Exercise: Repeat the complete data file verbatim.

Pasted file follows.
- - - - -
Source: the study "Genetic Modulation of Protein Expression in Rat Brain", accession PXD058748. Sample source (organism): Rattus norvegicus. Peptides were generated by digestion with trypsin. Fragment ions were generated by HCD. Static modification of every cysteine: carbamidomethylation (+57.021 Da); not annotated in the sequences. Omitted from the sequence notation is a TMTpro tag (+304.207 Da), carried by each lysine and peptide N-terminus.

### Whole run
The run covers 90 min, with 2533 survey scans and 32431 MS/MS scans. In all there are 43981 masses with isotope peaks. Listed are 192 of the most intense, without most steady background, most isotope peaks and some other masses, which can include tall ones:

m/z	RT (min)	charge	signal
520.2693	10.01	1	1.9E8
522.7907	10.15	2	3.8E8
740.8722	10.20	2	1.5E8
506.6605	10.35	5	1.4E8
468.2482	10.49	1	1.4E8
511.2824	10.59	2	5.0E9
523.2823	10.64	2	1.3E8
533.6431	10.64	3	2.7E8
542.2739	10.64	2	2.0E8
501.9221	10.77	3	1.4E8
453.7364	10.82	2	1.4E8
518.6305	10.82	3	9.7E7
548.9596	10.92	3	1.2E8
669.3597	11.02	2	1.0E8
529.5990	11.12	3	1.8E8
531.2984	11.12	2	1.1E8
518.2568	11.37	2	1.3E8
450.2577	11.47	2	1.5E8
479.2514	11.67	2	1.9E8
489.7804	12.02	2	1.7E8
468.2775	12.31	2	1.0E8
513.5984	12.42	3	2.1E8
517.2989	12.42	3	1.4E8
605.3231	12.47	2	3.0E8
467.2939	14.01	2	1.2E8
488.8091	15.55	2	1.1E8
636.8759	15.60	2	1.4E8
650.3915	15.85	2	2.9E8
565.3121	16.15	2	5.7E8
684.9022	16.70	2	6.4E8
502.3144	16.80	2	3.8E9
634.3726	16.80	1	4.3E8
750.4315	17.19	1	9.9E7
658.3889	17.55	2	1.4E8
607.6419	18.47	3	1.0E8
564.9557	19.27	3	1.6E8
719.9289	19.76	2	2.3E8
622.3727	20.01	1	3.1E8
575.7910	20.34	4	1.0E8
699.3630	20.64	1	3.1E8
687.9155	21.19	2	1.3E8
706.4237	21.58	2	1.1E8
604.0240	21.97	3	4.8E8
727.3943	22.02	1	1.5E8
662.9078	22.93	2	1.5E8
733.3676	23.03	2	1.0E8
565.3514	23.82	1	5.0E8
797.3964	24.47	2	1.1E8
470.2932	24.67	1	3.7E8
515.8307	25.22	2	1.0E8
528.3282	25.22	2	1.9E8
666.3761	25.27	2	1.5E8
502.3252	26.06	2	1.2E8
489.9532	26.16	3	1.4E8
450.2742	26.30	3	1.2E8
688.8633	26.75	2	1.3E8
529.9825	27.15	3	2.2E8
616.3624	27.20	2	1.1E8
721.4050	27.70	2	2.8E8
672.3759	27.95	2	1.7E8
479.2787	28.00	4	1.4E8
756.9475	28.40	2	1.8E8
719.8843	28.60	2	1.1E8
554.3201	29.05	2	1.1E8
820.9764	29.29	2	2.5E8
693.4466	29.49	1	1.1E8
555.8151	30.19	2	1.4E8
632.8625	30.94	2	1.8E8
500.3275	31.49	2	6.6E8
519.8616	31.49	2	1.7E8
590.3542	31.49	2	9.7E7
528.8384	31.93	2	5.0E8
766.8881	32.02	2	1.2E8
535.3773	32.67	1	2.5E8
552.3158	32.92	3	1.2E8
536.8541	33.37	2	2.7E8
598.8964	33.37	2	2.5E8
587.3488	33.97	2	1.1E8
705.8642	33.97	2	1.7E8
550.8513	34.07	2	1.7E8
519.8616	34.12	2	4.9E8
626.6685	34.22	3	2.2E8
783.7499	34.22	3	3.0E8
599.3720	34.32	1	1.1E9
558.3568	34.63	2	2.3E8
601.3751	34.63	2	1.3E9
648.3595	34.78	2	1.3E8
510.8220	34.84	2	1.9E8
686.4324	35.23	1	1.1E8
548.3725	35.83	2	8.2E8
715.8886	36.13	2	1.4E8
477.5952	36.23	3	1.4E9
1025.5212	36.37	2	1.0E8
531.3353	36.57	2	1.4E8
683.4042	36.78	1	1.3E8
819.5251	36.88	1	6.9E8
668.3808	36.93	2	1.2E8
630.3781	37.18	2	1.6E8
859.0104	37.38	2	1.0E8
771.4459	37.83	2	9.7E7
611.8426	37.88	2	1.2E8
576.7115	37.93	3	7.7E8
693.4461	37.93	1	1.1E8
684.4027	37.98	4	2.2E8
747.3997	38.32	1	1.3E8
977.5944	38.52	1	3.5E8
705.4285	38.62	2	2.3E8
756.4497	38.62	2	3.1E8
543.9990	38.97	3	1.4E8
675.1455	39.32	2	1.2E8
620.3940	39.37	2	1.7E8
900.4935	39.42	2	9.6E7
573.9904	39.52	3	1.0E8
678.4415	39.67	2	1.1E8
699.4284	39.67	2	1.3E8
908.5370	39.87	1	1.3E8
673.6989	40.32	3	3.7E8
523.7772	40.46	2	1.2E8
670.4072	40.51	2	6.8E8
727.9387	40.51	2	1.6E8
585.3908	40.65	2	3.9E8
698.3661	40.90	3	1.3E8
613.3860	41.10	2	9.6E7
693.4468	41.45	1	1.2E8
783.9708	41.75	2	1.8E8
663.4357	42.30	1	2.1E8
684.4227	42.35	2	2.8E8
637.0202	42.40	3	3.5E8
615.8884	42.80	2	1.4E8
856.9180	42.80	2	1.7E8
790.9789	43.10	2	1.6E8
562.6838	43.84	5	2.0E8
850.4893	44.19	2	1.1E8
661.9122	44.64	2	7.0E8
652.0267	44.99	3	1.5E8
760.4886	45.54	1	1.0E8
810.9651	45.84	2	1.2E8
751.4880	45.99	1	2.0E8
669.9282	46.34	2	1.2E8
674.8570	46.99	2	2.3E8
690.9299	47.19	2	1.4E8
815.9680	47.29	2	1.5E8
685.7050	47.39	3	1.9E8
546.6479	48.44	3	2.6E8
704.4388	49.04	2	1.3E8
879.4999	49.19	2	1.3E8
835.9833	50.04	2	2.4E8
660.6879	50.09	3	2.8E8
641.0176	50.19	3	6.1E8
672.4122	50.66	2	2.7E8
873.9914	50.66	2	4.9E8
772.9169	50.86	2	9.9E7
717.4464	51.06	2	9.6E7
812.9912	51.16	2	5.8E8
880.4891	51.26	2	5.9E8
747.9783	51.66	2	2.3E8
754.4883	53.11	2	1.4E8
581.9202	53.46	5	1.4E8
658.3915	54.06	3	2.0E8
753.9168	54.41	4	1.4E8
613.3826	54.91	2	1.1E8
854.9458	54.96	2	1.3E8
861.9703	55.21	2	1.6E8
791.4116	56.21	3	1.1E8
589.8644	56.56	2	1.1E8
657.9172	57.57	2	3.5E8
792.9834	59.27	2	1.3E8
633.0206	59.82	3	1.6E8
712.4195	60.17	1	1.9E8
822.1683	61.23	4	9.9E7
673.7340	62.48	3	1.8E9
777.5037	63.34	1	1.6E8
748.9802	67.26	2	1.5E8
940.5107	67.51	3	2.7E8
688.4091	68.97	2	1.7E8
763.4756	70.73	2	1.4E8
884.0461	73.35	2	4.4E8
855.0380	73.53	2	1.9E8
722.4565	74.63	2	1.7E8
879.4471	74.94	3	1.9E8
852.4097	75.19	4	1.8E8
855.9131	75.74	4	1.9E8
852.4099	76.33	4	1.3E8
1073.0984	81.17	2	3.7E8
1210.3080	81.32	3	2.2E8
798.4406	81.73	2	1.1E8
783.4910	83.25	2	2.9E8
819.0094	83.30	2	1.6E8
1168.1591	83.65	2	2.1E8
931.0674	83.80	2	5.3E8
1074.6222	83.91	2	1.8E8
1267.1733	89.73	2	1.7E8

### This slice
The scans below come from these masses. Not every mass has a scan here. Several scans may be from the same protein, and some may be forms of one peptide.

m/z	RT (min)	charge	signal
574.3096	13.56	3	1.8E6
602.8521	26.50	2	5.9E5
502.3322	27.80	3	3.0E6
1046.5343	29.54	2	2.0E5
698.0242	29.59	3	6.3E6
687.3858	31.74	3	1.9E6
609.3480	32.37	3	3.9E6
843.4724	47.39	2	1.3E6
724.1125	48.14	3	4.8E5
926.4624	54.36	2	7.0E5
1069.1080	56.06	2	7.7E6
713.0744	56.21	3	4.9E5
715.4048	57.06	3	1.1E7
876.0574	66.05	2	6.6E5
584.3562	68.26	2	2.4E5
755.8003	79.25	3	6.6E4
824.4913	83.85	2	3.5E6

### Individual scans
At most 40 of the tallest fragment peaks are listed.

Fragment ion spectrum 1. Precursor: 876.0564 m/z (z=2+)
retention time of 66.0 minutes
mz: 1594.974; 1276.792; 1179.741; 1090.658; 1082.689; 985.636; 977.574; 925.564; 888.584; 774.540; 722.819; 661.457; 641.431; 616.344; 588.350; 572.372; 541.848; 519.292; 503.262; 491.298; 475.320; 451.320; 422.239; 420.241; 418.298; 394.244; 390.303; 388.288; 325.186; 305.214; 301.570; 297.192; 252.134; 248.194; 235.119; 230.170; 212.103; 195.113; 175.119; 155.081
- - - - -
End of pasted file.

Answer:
Source: the study "Genetic Modulation of Protein Expression in Rat Brain", accession PXD058748. Sample source (organism): Rattus norvegicus. Peptides were generated by digestion with trypsin. Fragment ions were generated by HCD. Static modification of every cysteine: carbamidomethylation (+57.021 Da); not annotated in the sequences. Omitted from the sequence notation is a TMTpro tag (+304.207 Da), carried by each lysine and peptide N-terminus.

### Whole run
The run covers 90 min, with 2533 survey scans and 32431 MS/MS scans. In all there are 43981 masses with isotope peaks. Listed are 192 of the most intense, without most steady background, most isotope peaks and some other masses, which can include tall ones:

m/z	RT (min)	charge	signal
520.2693	10.01	1	1.9E8
522.7907	10.15	2	3.8E8
740.8722	10.20	2	1.5E8
506.6605	10.35	5	1.4E8
468.2482	10.49	1	1.4E8
511.2824	10.59	2	5.0E9
523.2823	10.64	2	1.3E8
533.6431	10.64	3	2.7E8
542.2739	10.64	2	2.0E8
501.9221	10.77	3	1.4E8
453.7364	10.82	2	1.4E8
518.6305	10.82	3	9.7E7
548.9596	10.92	3	1.2E8
669.3597	11.02	2	1.0E8
529.5990	11.12	3	1.8E8
531.2984	11.12	2	1.1E8
518.2568	11.37	2	1.3E8
450.2577	11.47	2	1.5E8
479.2514	11.67	2	1.9E8
489.7804	12.02	2	1.7E8
468.2775	12.31	2	1.0E8
513.5984	12.42	3	2.1E8
517.2989	12.42	3	1.4E8
605.3231	12.47	2	3.0E8
467.2939	14.01	2	1.2E8
488.8091	15.55	2	1.1E8
636.8759	15.60	2	1.4E8
650.3915	15.85	2	2.9E8
565.3121	16.15	2	5.7E8
684.9022	16.70	2	6.4E8
502.3144	16.80	2	3.8E9
634.3726	16.80	1	4.3E8
750.4315	17.19	1	9.9E7
658.3889	17.55	2	1.4E8
607.6419	18.47	3	1.0E8
564.9557	19.27	3	1.6E8
719.9289	19.76	2	2.3E8
622.3727	20.01	1	3.1E8
575.7910	20.34	4	1.0E8
699.3630	20.64	1	3.1E8
687.9155	21.19	2	1.3E8
706.4237	21.58	2	1.1E8
604.0240	21.97	3	4.8E8
727.3943	22.02	1	1.5E8
662.9078	22.93	2	1.5E8
733.3676	23.03	2	1.0E8
565.3514	23.82	1	5.0E8
797.3964	24.47	2	1.1E8
470.2932	24.67	1	3.7E8
515.8307	25.22	2	1.0E8
528.3282	25.22	2	1.9E8
666.3761	25.27	2	1.5E8
502.3252	26.06	2	1.2E8
489.9532	26.16	3	1.4E8
450.2742	26.30	3	1.2E8
688.8633	26.75	2	1.3E8
529.9825	27.15	3	2.2E8
616.3624	27.20	2	1.1E8
721.4050	27.70	2	2.8E8
672.3759	27.95	2	1.7E8
479.2787	28.00	4	1.4E8
756.9475	28.40	2	1.8E8
719.8843	28.60	2	1.1E8
554.3201	29.05	2	1.1E8
820.9764	29.29	2	2.5E8
693.4466	29.49	1	1.1E8
555.8151	30.19	2	1.4E8
632.8625	30.94	2	1.8E8
500.3275	31.49	2	6.6E8
519.8616	31.49	2	1.7E8
590.3542	31.49	2	9.7E7
528.8384	31.93	2	5.0E8
766.8881	32.02	2	1.2E8
535.3773	32.67	1	2.5E8
552.3158	32.92	3	1.2E8
536.8541	33.37	2	2.7E8
598.8964	33.37	2	2.5E8
587.3488	33.97	2	1.1E8
705.8642	33.97	2	1.7E8
550.8513	34.07	2	1.7E8
519.8616	34.12	2	4.9E8
626.6685	34.22	3	2.2E8
783.7499	34.22	3	3.0E8
599.3720	34.32	1	1.1E9
558.3568	34.63	2	2.3E8
601.3751	34.63	2	1.3E9
648.3595	34.78	2	1.3E8
510.8220	34.84	2	1.9E8
686.4324	35.23	1	1.1E8
548.3725	35.83	2	8.2E8
715.8886	36.13	2	1.4E8
477.5952	36.23	3	1.4E9
1025.5212	36.37	2	1.0E8
531.3353	36.57	2	1.4E8
683.4042	36.78	1	1.3E8
819.5251	36.88	1	6.9E8
668.3808	36.93	2	1.2E8
630.3781	37.18	2	1.6E8
859.0104	37.38	2	1.0E8
771.4459	37.83	2	9.7E7
611.8426	37.88	2	1.2E8
576.7115	37.93	3	7.7E8
693.4461	37.93	1	1.1E8
684.4027	37.98	4	2.2E8
747.3997	38.32	1	1.3E8
977.5944	38.52	1	3.5E8
705.4285	38.62	2	2.3E8
756.4497	38.62	2	3.1E8
543.9990	38.97	3	1.4E8
675.1455	39.32	2	1.2E8
620.3940	39.37	2	1.7E8
900.4935	39.42	2	9.6E7
573.9904	39.52	3	1.0E8
678.4415	39.67	2	1.1E8
699.4284	39.67	2	1.3E8
908.5370	39.87	1	1.3E8
673.6989	40.32	3	3.7E8
523.7772	40.46	2	1.2E8
670.4072	40.51	2	6.8E8
727.9387	40.51	2	1.6E8
585.3908	40.65	2	3.9E8
698.3661	40.90	3	1.3E8
613.3860	41.10	2	9.6E7
693.4468	41.45	1	1.2E8
783.9708	41.75	2	1.8E8
663.4357	42.30	1	2.1E8
684.4227	42.35	2	2.8E8
637.0202	42.40	3	3.5E8
615.8884	42.80	2	1.4E8
856.9180	42.80	2	1.7E8
790.9789	43.10	2	1.6E8
562.6838	43.84	5	2.0E8
850.4893	44.19	2	1.1E8
661.9122	44.64	2	7.0E8
652.0267	44.99	3	1.5E8
760.4886	45.54	1	1.0E8
810.9651	45.84	2	1.2E8
751.4880	45.99	1	2.0E8
669.9282	46.34	2	1.2E8
674.8570	46.99	2	2.3E8
690.9299	47.19	2	1.4E8
815.9680	47.29	2	1.5E8
685.7050	47.39	3	1.9E8
546.6479	48.44	3	2.6E8
704.4388	49.04	2	1.3E8
879.4999	49.19	2	1.3E8
835.9833	50.04	2	2.4E8
660.6879	50.09	3	2.8E8
641.0176	50.19	3	6.1E8
672.4122	50.66	2	2.7E8
873.9914	50.66	2	4.9E8
772.9169	50.86	2	9.9E7
717.4464	51.06	2	9.6E7
812.9912	51.16	2	5.8E8
880.4891	51.26	2	5.9E8
747.9783	51.66	2	2.3E8
754.4883	53.11	2	1.4E8
581.9202	53.46	5	1.4E8
658.3915	54.06	3	2.0E8
753.9168	54.41	4	1.4E8
613.3826	54.91	2	1.1E8
854.9458	54.96	2	1.3E8
861.9703	55.21	2	1.6E8
791.4116	56.21	3	1.1E8
589.8644	56.56	2	1.1E8
657.9172	57.57	2	3.5E8
792.9834	59.27	2	1.3E8
633.0206	59.82	3	1.6E8
712.4195	60.17	1	1.9E8
822.1683	61.23	4	9.9E7
673.7340	62.48	3	1.8E9
777.5037	63.34	1	1.6E8
748.9802	67.26	2	1.5E8
940.5107	67.51	3	2.7E8
688.4091	68.97	2	1.7E8
763.4756	70.73	2	1.4E8
884.0461	73.35	2	4.4E8
855.0380	73.53	2	1.9E8
722.4565	74.63	2	1.7E8
879.4471	74.94	3	1.9E8
852.4097	75.19	4	1.8E8
855.9131	75.74	4	1.9E8
852.4099	76.33	4	1.3E8
1073.0984	81.17	2	3.7E8
1210.3080	81.32	3	2.2E8
798.4406	81.73	2	1.1E8
783.4910	83.25	2	2.9E8
819.0094	83.30	2	1.6E8
1168.1591	83.65	2	2.1E8
931.0674	83.80	2	5.3E8
1074.6222	83.91	2	1.8E8
1267.1733	89.73	2	1.7E8

### This slice
The scans below come from these masses. Not every mass has a scan here. Several scans may be from the same protein, and some may be forms of one peptide.

m/z	RT (min)	charge	signal
574.3096	13.56	3	1.8E6
602.8521	26.50	2	5.9E5
502.3322	27.80	3	3.0E6
1046.5343	29.54	2	2.0E5
698.0242	29.59	3	6.3E6
687.3858	31.74	3	1.9E6
609.3480	32.37	3	3.9E6
843.4724	47.39	2	1.3E6
724.1125	48.14	3	4.8E5
926.4624	54.36	2	7.0E5
1069.1080	56.06	2	7.7E6
713.0744	56.21	3	4.9E5
715.4048	57.06	3	1.1E7
876.0574	66.05	2	6.6E5
584.3562	68.26	2	2.4E5
755.8003	79.25	3	6.6E4
824.4913	83.85	2	3.5E6

### Individual scans
At most 40 of the tallest fragment peaks are listed.

Fragment ion spectrum 1. Precursor: 876.0564 m/z (z=2+)
retention time of 66.0 minutes
mz: 1594.974; 1276.792; 1179.741; 1090.658; 1082.689; 985.636; 977.574; 925.564; 888.584; 774.540; 722.819; 661.457; 641.431; 616.344; 588.350; 572.372; 541.848; 519.292; 503.262; 491.298; 475.320; 451.320; 422.239; 420.241; 418.298; 394.244; 390.303; 388.288; 325.186; 305.214; 301.570; 297.192; 252.134; 248.194; 235.119; 230.170; 212.103; 195.113; 175.119; 155.081